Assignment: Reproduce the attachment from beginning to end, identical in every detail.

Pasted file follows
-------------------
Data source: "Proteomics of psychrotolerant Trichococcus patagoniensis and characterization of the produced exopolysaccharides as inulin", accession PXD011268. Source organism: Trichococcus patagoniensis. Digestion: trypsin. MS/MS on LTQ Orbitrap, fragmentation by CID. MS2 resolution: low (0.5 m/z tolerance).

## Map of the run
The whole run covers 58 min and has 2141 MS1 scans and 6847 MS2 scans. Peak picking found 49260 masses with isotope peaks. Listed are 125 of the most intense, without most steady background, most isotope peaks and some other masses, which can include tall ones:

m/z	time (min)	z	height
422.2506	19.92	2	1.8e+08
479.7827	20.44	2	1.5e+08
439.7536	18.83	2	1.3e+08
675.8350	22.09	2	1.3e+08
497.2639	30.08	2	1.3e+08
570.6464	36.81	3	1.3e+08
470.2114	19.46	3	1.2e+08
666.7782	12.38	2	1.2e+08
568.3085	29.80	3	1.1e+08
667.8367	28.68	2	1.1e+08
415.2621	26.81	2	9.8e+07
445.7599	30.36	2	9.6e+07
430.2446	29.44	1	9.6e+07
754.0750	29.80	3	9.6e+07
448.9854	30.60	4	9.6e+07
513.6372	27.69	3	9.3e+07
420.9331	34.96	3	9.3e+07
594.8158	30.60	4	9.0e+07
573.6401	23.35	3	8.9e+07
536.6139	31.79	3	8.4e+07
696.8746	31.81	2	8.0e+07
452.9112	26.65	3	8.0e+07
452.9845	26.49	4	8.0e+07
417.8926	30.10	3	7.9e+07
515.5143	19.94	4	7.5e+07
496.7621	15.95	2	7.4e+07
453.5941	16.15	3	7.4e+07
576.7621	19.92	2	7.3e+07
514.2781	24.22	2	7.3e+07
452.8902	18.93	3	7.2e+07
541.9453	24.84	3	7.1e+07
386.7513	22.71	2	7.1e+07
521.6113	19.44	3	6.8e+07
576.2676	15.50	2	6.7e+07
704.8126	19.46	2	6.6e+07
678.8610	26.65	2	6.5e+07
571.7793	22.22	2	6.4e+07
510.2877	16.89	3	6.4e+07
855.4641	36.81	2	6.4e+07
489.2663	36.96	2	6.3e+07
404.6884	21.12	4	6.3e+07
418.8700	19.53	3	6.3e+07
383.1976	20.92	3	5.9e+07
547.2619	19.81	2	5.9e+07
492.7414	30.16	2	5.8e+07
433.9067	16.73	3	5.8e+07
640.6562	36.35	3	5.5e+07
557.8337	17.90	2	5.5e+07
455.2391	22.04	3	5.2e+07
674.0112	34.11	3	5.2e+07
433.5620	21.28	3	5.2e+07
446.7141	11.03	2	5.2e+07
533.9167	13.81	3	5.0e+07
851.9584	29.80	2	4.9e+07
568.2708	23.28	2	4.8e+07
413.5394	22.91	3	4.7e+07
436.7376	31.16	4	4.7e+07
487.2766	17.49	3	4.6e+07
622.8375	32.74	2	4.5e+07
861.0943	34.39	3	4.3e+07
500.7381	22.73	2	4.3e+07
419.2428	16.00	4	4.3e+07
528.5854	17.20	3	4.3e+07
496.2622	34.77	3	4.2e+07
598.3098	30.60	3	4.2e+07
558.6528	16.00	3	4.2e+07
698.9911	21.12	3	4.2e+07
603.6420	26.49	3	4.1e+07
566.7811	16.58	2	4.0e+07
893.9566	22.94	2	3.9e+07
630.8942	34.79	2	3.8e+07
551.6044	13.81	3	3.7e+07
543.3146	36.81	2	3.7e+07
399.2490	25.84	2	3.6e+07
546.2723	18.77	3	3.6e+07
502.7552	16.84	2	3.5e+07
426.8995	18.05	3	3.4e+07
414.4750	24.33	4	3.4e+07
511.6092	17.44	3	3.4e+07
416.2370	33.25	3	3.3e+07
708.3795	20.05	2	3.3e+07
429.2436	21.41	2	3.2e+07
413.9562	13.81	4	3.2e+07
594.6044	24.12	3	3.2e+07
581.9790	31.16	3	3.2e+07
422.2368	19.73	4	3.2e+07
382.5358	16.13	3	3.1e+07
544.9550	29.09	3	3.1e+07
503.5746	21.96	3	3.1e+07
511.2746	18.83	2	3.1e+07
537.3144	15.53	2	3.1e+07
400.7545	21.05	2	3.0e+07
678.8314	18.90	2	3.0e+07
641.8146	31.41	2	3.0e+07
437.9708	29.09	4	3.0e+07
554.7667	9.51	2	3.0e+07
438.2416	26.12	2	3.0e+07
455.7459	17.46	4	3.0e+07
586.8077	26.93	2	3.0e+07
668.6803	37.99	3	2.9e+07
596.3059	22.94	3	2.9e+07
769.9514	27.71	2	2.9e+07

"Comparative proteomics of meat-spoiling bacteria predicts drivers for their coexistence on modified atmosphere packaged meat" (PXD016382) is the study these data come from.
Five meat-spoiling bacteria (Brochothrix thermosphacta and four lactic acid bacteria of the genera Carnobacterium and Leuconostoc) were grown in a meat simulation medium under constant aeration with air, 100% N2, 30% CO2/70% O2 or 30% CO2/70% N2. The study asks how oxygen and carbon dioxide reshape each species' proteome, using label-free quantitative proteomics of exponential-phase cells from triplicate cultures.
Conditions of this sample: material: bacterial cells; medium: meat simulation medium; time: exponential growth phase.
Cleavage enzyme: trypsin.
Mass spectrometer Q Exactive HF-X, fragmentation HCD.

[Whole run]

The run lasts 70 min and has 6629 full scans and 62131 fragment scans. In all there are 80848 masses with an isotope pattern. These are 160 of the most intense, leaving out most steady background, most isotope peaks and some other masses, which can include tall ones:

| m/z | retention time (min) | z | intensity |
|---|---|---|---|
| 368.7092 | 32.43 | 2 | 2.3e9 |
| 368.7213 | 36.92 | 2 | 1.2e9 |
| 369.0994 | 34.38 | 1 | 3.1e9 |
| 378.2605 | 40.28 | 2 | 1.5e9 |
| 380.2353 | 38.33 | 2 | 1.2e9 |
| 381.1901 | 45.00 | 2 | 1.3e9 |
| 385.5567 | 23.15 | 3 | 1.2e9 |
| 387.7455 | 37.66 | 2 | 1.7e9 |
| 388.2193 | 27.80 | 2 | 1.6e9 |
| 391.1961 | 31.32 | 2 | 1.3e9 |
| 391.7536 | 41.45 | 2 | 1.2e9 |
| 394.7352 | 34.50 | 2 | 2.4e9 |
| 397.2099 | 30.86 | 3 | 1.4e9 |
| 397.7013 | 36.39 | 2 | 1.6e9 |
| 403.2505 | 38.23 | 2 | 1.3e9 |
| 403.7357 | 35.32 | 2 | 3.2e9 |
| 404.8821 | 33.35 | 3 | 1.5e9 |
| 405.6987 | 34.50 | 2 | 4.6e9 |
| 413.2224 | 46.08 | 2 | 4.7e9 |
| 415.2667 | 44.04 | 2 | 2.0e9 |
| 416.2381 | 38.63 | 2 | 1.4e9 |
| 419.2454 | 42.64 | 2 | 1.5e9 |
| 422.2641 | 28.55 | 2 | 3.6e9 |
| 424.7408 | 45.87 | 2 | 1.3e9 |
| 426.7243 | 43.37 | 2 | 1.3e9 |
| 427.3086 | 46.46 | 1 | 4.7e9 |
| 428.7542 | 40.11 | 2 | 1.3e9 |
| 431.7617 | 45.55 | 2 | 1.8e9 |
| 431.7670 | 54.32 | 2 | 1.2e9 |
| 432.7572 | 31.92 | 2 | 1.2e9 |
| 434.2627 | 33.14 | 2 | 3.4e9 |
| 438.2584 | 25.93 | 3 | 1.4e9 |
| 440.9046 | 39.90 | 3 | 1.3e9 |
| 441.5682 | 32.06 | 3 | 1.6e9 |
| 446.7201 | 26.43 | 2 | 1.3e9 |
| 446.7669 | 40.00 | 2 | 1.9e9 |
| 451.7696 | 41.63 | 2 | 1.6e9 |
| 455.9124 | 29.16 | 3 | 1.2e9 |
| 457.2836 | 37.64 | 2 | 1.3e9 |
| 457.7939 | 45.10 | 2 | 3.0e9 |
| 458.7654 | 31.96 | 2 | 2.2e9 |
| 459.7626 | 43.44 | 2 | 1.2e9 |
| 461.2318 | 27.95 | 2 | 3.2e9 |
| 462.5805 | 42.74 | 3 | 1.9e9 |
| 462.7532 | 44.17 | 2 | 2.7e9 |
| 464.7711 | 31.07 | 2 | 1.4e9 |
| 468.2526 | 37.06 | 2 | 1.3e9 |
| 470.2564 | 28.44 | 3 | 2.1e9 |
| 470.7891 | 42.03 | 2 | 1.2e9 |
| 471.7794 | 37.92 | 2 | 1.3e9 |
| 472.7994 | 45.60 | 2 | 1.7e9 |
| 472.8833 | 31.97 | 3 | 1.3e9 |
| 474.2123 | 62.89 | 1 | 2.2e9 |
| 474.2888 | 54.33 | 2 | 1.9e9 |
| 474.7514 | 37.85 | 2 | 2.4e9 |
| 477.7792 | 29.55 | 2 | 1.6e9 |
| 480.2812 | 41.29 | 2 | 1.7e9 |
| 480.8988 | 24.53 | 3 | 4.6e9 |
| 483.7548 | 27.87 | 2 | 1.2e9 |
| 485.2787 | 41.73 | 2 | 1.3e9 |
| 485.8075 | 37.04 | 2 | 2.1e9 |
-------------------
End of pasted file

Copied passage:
Data source: "Proteomics of psychrotolerant Trichococcus patagoniensis and characterization of the produced exopolysaccharides as inulin", accession PXD011268. Source organism: Trichococcus patagoniensis. Digestion: trypsin. MS/MS on LTQ Orbitrap, fragmentation by CID. MS2 resolution: low (0.5 m/z tolerance).

## Map of the run
The whole run covers 58 min and has 2141 MS1 scans and 6847 MS2 scans. Peak picking found 49260 masses with isotope peaks. Listed are 125 of the most intense, without most steady background, most isotope peaks and some other masses, which can include tall ones:

m/z	time (min)	z	height
422.2506	19.92	2	1.8e+08
479.7827	20.44	2	1.5e+08
439.7536	18.83	2	1.3e+08
675.8350	22.09	2	1.3e+08
497.2639	30.08	2	1.3e+08
570.6464	36.81	3	1.3e+08
470.2114	19.46	3	1.2e+08
666.7782	12.38	2	1.2e+08
568.3085	29.80	3	1.1e+08
667.8367	28.68	2	1.1e+08
415.2621	26.81	2	9.8e+07
445.7599	30.36	2	9.6e+07
430.2446	29.44	1	9.6e+07
754.0750	29.80	3	9.6e+07
448.9854	30.60	4	9.6e+07
513.6372	27.69	3	9.3e+07
420.9331	34.96	3	9.3e+07
594.8158	30.60	4	9.0e+07
573.6401	23.35	3	8.9e+07
536.6139	31.79	3	8.4e+07
696.8746	31.81	2	8.0e+07
452.9112	26.65	3	8.0e+07
452.9845	26.49	4	8.0e+07
417.8926	30.10	3	7.9e+07
515.5143	19.94	4	7.5e+07
496.7621	15.95	2	7.4e+07
453.5941	16.15	3	7.4e+07
576.7621	19.92	2	7.3e+07
514.2781	24.22	2	7.3e+07
452.8902	18.93	3	7.2e+07
541.9453	24.84	3	7.1e+07
386.7513	22.71	2	7.1e+07
521.6113	19.44	3	6.8e+07
576.2676	15.50	2	6.7e+07
704.8126	19.46	2	6.6e+07
678.8610	26.65	2	6.5e+07
571.7793	22.22	2	6.4e+07
510.2877	16.89	3	6.4e+07
855.4641	36.81	2	6.4e+07
489.2663	36.96	2	6.3e+07
404.6884	21.12	4	6.3e+07
418.8700	19.53	3	6.3e+07
383.1976	20.92	3	5.9e+07
547.2619	19.81	2	5.9e+07
492.7414	30.16	2	5.8e+07
433.9067	16.73	3	5.8e+07
640.6562	36.35	3	5.5e+07
557.8337	17.90	2	5.5e+07
455.2391	22.04	3	5.2e+07
674.0112	34.11	3	5.2e+07
433.5620	21.28	3	5.2e+07
446.7141	11.03	2	5.2e+07
533.9167	13.81	3	5.0e+07
851.9584	29.80	2	4.9e+07
568.2708	23.28	2	4.8e+07
413.5394	22.91	3	4.7e+07
436.7376	31.16	4	4.7e+07
487.2766	17.49	3	4.6e+07
622.8375	32.74	2	4.5e+07
861.0943	34.39	3	4.3e+07
500.7381	22.73	2	4.3e+07
419.2428	16.00	4	4.3e+07
528.5854	17.20	3	4.3e+07
496.2622	34.77	3	4.2e+07
598.3098	30.60	3	4.2e+07
558.6528	16.00	3	4.2e+07
698.9911	21.12	3	4.2e+07
603.6420	26.49	3	4.1e+07
566.7811	16.58	2	4.0e+07
893.9566	22.94	2	3.9e+07
630.8942	34.79	2	3.8e+07
551.6044	13.81	3	3.7e+07
543.3146	36.81	2	3.7e+07
399.2490	25.84	2	3.6e+07
546.2723	18.77	3	3.6e+07
502.7552	16.84	2	3.5e+07
426.8995	18.05	3	3.4e+07
414.4750	24.33	4	3.4e+07
511.6092	17.44	3	3.4e+07
416.2370	33.25	3	3.3e+07
708.3795	20.05	2	3.3e+07
429.2436	21.41	2	3.2e+07
413.9562	13.81	4	3.2e+07
594.6044	24.12	3	3.2e+07
581.9790	31.16	3	3.2e+07
422.2368	19.73	4	3.2e+07
382.5358	16.13	3	3.1e+07
544.9550	29.09	3	3.1e+07
503.5746	21.96	3	3.1e+07
511.2746	18.83	2	3.1e+07
537.3144	15.53	2	3.1e+07
400.7545	21.05	2	3.0e+07
678.8314	18.90	2	3.0e+07
641.8146	31.41	2	3.0e+07
437.9708	29.09	4	3.0e+07
554.7667	9.51	2	3.0e+07
438.2416	26.12	2	3.0e+07
455.7459	17.46	4	3.0e+07
586.8077	26.93	2	3.0e+07
668.6803	37.99	3	2.9e+07
596.3059	22.94	3	2.9e+07
769.9514	27.71	2	2.9e+07

"Comparative proteomics of meat-spoiling bacteria predicts drivers for their coexistence on modified atmosphere packaged meat" (PXD016382) is the study these data come from.
Five meat-spoiling bacteria (Brochothrix thermosphacta and four lactic acid bacteria of the genera Carnobacterium and Leuconostoc) were grown in a meat simulation medium under constant aeration with air, 100% N2, 30% CO2/70% O2 or 30% CO2/70% N2. The study asks how oxygen and carbon dioxide reshape each species' proteome, using label-free quantitative proteomics of exponential-phase cells from triplicate cultures.
Conditions of this sample: material: bacterial cells; medium: meat simulation medium; time: exponential growth phase.
Cleavage enzyme: trypsin.
Mass spectrometer Q Exactive HF-X, fragmentation HCD.

[Whole run]

The run lasts 70 min and has 6629 full scans and 62131 fragment scans. In all there are 80848 masses with an isotope pattern. These are 160 of the most intense, leaving out most steady background, most isotope peaks and some other masses, which can include tall ones:

| m/z | retention time (min) | z | intensity |
|---|---|---|---|
| 368.7092 | 32.43 | 2 | 2.3e9 |
| 368.7213 | 36.92 | 2 | 1.2e9 |
| 369.0994 | 34.38 | 1 | 3.1e9 |
| 378.2605 | 40.28 | 2 | 1.5e9 |
| 380.2353 | 38.33 | 2 | 1.2e9 |
| 381.1901 | 45.00 | 2 | 1.3e9 |
| 385.5567 | 23.15 | 3 | 1.2e9 |
| 387.7455 | 37.66 | 2 | 1.7e9 |
| 388.2193 | 27.80 | 2 | 1.6e9 |
| 391.1961 | 31.32 | 2 | 1.3e9 |
| 391.7536 | 41.45 | 2 | 1.2e9 |
| 394.7352 | 34.50 | 2 | 2.4e9 |
| 397.2099 | 30.86 | 3 | 1.4e9 |
| 397.7013 | 36.39 | 2 | 1.6e9 |
| 403.2505 | 38.23 | 2 | 1.3e9 |
| 403.7357 | 35.32 | 2 | 3.2e9 |
| 404.8821 | 33.35 | 3 | 1.5e9 |
| 405.6987 | 34.50 | 2 | 4.6e9 |
| 413.2224 | 46.08 | 2 | 4.7e9 |
| 415.2667 | 44.04 | 2 | 2.0e9 |
| 416.2381 | 38.63 | 2 | 1.4e9 |
| 419.2454 | 42.64 | 2 | 1.5e9 |
| 422.2641 | 28.55 | 2 | 3.6e9 |
| 424.7408 | 45.87 | 2 | 1.3e9 |
| 426.7243 | 43.37 | 2 | 1.3e9 |
| 427.3086 | 46.46 | 1 | 4.7e9 |
| 428.7542 | 40.11 | 2 | 1.3e9 |
| 431.7617 | 45.55 | 2 | 1.8e9 |
| 431.7670 | 54.32 | 2 | 1.2e9 |
| 432.7572 | 31.92 | 2 | 1.2e9 |
| 434.2627 | 33.14 | 2 | 3.4e9 |
| 438.2584 | 25.93 | 3 | 1.4e9 |
| 440.9046 | 39.90 | 3 | 1.3e9 |
| 441.5682 | 32.06 | 3 | 1.6e9 |
| 446.7201 | 26.43 | 2 | 1.3e9 |
| 446.7669 | 40.00 | 2 | 1.9e9 |
| 451.7696 | 41.63 | 2 | 1.6e9 |
| 455.9124 | 29.16 | 3 | 1.2e9 |
| 457.2836 | 37.64 | 2 | 1.3e9 |
| 457.7939 | 45.10 | 2 | 3.0e9 |
| 458.7654 | 31.96 | 2 | 2.2e9 |
| 459.7626 | 43.44 | 2 | 1.2e9 |
| 461.2318 | 27.95 | 2 | 3.2e9 |
| 462.5805 | 42.74 | 3 | 1.9e9 |
| 462.7532 | 44.17 | 2 | 2.7e9 |
| 464.7711 | 31.07 | 2 | 1.4e9 |
| 468.2526 | 37.06 | 2 | 1.3e9 |
| 470.2564 | 28.44 | 3 | 2.1e9 |
| 470.7891 | 42.03 | 2 | 1.2e9 |
| 471.7794 | 37.92 | 2 | 1.3e9 |
| 472.7994 | 45.60 | 2 | 1.7e9 |
| 472.8833 | 31.97 | 3 | 1.3e9 |
| 474.2123 | 62.89 | 1 | 2.2e9 |
| 474.2888 | 54.33 | 2 | 1.9e9 |
| 474.7514 | 37.85 | 2 | 2.4e9 |
| 477.7792 | 29.55 | 2 | 1.6e9 |
| 480.2812 | 41.29 | 2 | 1.7e9 |
| 480.8988 | 24.53 | 3 | 4.6e9 |
| 483.7548 | 27.87 | 2 | 1.2e9 |
| 485.2787 | 41.73 | 2 | 1.3e9 |
| 485.8075 | 37.04 | 2 | 2.1e9 |